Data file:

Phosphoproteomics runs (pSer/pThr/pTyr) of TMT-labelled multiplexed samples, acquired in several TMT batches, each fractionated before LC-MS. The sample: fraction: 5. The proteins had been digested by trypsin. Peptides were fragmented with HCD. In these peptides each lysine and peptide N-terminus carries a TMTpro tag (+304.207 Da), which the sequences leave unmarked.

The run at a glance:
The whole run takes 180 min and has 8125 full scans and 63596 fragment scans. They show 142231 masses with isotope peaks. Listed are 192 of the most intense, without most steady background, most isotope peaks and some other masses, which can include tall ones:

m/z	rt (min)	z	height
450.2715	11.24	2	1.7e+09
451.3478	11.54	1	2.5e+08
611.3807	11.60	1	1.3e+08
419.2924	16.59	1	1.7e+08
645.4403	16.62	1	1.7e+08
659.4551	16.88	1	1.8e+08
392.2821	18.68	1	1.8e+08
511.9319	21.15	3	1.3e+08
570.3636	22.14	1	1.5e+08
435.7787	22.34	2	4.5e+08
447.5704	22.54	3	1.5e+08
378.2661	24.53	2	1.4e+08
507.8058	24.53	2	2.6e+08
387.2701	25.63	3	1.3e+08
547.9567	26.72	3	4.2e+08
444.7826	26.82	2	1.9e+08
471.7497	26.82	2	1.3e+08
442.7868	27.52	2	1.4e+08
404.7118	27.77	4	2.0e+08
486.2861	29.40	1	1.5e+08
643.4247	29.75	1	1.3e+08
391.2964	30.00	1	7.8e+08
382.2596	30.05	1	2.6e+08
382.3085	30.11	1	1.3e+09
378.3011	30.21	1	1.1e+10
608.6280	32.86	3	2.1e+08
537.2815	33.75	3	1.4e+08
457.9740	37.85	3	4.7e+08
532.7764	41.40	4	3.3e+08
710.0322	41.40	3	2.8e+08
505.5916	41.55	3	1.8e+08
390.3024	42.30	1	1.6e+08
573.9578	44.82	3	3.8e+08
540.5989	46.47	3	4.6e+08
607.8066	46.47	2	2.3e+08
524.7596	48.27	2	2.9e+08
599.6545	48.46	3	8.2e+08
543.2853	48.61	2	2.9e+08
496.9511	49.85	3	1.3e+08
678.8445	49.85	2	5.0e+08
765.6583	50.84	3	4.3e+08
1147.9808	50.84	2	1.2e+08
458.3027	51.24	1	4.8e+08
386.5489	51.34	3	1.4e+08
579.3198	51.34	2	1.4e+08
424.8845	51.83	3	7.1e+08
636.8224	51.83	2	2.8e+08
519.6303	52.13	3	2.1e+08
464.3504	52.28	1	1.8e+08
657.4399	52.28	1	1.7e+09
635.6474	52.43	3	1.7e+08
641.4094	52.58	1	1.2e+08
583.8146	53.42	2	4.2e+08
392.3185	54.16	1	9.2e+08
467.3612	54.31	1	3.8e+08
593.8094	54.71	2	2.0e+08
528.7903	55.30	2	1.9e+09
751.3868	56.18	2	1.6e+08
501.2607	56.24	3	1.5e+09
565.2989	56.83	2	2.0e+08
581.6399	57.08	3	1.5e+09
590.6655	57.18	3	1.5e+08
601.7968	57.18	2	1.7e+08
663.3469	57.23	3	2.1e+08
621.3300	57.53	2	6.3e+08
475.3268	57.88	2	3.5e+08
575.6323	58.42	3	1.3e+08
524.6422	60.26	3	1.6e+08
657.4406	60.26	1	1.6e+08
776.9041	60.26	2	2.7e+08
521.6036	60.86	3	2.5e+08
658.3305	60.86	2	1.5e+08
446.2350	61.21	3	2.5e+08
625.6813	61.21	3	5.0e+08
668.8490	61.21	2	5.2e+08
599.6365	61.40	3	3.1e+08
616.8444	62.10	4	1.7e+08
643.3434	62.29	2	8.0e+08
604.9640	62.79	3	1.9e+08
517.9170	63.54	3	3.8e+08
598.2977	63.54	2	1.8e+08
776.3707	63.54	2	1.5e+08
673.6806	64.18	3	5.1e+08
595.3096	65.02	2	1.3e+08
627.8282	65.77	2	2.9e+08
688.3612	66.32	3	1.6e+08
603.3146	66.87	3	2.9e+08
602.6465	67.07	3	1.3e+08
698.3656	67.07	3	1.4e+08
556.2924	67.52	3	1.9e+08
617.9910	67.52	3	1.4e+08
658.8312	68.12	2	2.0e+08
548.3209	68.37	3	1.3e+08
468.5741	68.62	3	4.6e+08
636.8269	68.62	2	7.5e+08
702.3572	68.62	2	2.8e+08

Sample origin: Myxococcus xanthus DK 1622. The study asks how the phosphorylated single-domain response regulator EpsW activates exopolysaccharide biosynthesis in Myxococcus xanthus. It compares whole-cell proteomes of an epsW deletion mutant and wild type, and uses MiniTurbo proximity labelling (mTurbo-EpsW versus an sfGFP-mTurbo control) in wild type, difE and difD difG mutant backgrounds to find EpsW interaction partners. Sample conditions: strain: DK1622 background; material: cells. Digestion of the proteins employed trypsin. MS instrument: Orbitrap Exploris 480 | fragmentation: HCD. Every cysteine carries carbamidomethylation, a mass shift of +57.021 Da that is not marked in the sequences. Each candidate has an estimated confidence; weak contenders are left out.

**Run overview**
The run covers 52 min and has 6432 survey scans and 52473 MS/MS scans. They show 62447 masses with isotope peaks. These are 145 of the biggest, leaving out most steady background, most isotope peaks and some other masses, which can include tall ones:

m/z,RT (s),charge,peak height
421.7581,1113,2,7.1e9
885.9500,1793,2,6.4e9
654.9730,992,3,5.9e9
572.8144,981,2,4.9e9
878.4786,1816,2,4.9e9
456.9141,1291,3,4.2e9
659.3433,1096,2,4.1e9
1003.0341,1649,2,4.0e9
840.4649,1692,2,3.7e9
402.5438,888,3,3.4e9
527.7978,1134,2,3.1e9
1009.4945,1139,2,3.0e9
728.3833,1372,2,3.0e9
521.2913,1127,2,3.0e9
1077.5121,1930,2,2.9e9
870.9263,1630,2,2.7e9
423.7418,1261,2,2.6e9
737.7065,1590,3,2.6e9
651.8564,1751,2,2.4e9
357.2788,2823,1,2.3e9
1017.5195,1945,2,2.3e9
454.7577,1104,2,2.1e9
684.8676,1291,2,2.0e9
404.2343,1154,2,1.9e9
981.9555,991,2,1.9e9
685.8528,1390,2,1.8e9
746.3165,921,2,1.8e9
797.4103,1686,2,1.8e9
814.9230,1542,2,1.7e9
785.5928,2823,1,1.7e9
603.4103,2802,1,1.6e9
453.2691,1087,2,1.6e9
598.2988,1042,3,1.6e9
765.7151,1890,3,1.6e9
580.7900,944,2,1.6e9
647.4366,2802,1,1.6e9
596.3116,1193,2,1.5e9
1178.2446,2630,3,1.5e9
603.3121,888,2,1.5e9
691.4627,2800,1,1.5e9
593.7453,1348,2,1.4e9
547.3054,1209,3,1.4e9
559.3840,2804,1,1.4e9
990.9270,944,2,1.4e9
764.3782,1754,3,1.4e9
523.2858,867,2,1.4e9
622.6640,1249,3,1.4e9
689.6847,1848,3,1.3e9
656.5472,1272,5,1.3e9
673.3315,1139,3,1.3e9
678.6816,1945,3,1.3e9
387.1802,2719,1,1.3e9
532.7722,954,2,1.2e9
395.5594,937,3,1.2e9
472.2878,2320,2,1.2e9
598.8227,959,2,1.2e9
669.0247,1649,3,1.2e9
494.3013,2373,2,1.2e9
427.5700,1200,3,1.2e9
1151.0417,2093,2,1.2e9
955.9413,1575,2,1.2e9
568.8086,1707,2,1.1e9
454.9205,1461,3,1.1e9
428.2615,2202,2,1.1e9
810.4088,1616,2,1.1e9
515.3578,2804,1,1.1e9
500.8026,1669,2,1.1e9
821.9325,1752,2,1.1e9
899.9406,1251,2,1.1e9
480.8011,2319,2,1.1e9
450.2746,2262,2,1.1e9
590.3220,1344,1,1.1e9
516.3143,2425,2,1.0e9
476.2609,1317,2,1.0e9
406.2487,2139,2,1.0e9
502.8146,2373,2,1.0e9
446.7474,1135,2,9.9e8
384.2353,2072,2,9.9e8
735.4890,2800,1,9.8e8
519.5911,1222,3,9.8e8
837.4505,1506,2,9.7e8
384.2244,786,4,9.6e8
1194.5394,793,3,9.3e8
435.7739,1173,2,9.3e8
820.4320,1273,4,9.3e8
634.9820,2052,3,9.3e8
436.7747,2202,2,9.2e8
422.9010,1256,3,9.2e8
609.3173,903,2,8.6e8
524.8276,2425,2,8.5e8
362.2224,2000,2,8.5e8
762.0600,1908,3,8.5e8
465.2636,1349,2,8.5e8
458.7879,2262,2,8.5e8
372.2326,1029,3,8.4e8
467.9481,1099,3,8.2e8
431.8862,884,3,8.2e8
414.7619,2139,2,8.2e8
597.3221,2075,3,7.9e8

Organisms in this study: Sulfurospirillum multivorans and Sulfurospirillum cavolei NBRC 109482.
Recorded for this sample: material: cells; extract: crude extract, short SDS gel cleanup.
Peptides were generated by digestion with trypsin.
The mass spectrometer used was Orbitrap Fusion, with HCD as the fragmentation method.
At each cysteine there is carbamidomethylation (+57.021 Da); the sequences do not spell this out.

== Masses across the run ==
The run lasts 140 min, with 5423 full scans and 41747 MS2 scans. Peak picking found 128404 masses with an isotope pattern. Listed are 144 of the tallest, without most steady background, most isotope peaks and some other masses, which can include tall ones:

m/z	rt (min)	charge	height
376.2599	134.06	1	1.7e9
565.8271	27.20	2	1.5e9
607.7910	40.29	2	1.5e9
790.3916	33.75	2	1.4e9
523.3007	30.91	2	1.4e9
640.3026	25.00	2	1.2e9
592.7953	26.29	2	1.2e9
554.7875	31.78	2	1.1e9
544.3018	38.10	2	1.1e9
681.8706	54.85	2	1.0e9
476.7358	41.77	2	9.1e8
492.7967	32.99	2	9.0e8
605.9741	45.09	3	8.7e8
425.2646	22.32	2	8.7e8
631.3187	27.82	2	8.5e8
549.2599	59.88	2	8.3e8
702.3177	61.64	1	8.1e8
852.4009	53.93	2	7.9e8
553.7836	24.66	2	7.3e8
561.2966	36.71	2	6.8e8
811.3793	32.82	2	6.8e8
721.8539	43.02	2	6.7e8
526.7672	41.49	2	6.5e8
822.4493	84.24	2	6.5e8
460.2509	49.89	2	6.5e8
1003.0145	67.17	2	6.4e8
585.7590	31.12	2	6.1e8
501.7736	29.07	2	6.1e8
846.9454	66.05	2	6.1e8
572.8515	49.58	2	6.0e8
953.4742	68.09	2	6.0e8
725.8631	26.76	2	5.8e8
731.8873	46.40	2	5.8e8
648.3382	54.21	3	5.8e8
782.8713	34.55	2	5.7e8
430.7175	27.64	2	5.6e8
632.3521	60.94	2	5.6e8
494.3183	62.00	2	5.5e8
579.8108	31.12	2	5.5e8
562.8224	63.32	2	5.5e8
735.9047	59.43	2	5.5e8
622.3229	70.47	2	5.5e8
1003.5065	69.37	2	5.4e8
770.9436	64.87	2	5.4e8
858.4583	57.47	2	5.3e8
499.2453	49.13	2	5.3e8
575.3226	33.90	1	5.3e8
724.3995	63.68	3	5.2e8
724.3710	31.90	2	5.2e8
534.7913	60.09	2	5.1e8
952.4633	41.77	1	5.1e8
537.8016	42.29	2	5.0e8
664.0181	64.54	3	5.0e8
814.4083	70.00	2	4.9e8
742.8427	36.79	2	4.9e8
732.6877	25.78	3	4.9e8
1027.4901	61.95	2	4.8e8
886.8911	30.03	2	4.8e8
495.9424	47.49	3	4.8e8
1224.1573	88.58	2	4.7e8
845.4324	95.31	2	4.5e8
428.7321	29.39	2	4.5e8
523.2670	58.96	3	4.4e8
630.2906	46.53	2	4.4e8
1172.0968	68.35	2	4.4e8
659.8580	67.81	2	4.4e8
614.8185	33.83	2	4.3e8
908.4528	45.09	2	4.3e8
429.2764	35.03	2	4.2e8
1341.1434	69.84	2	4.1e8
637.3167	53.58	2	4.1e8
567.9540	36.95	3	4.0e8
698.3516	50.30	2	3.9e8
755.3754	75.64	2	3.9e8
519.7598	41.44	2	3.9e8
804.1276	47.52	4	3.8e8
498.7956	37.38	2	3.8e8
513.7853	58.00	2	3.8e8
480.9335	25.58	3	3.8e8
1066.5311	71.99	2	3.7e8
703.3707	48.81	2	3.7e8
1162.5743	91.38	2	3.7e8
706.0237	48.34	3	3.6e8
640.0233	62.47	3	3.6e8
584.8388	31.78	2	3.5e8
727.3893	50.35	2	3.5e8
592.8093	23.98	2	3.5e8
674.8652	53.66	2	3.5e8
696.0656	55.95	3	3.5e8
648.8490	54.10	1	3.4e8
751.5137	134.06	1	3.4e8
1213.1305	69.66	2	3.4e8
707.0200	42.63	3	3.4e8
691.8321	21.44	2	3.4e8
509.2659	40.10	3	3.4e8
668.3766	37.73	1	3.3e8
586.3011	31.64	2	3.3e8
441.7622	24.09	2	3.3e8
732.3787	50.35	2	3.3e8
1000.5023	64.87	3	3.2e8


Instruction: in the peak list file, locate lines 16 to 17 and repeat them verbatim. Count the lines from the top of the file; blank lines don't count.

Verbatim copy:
378.2661	24.53	2	1.4e+08
507.8058	24.53	2	2.6e+08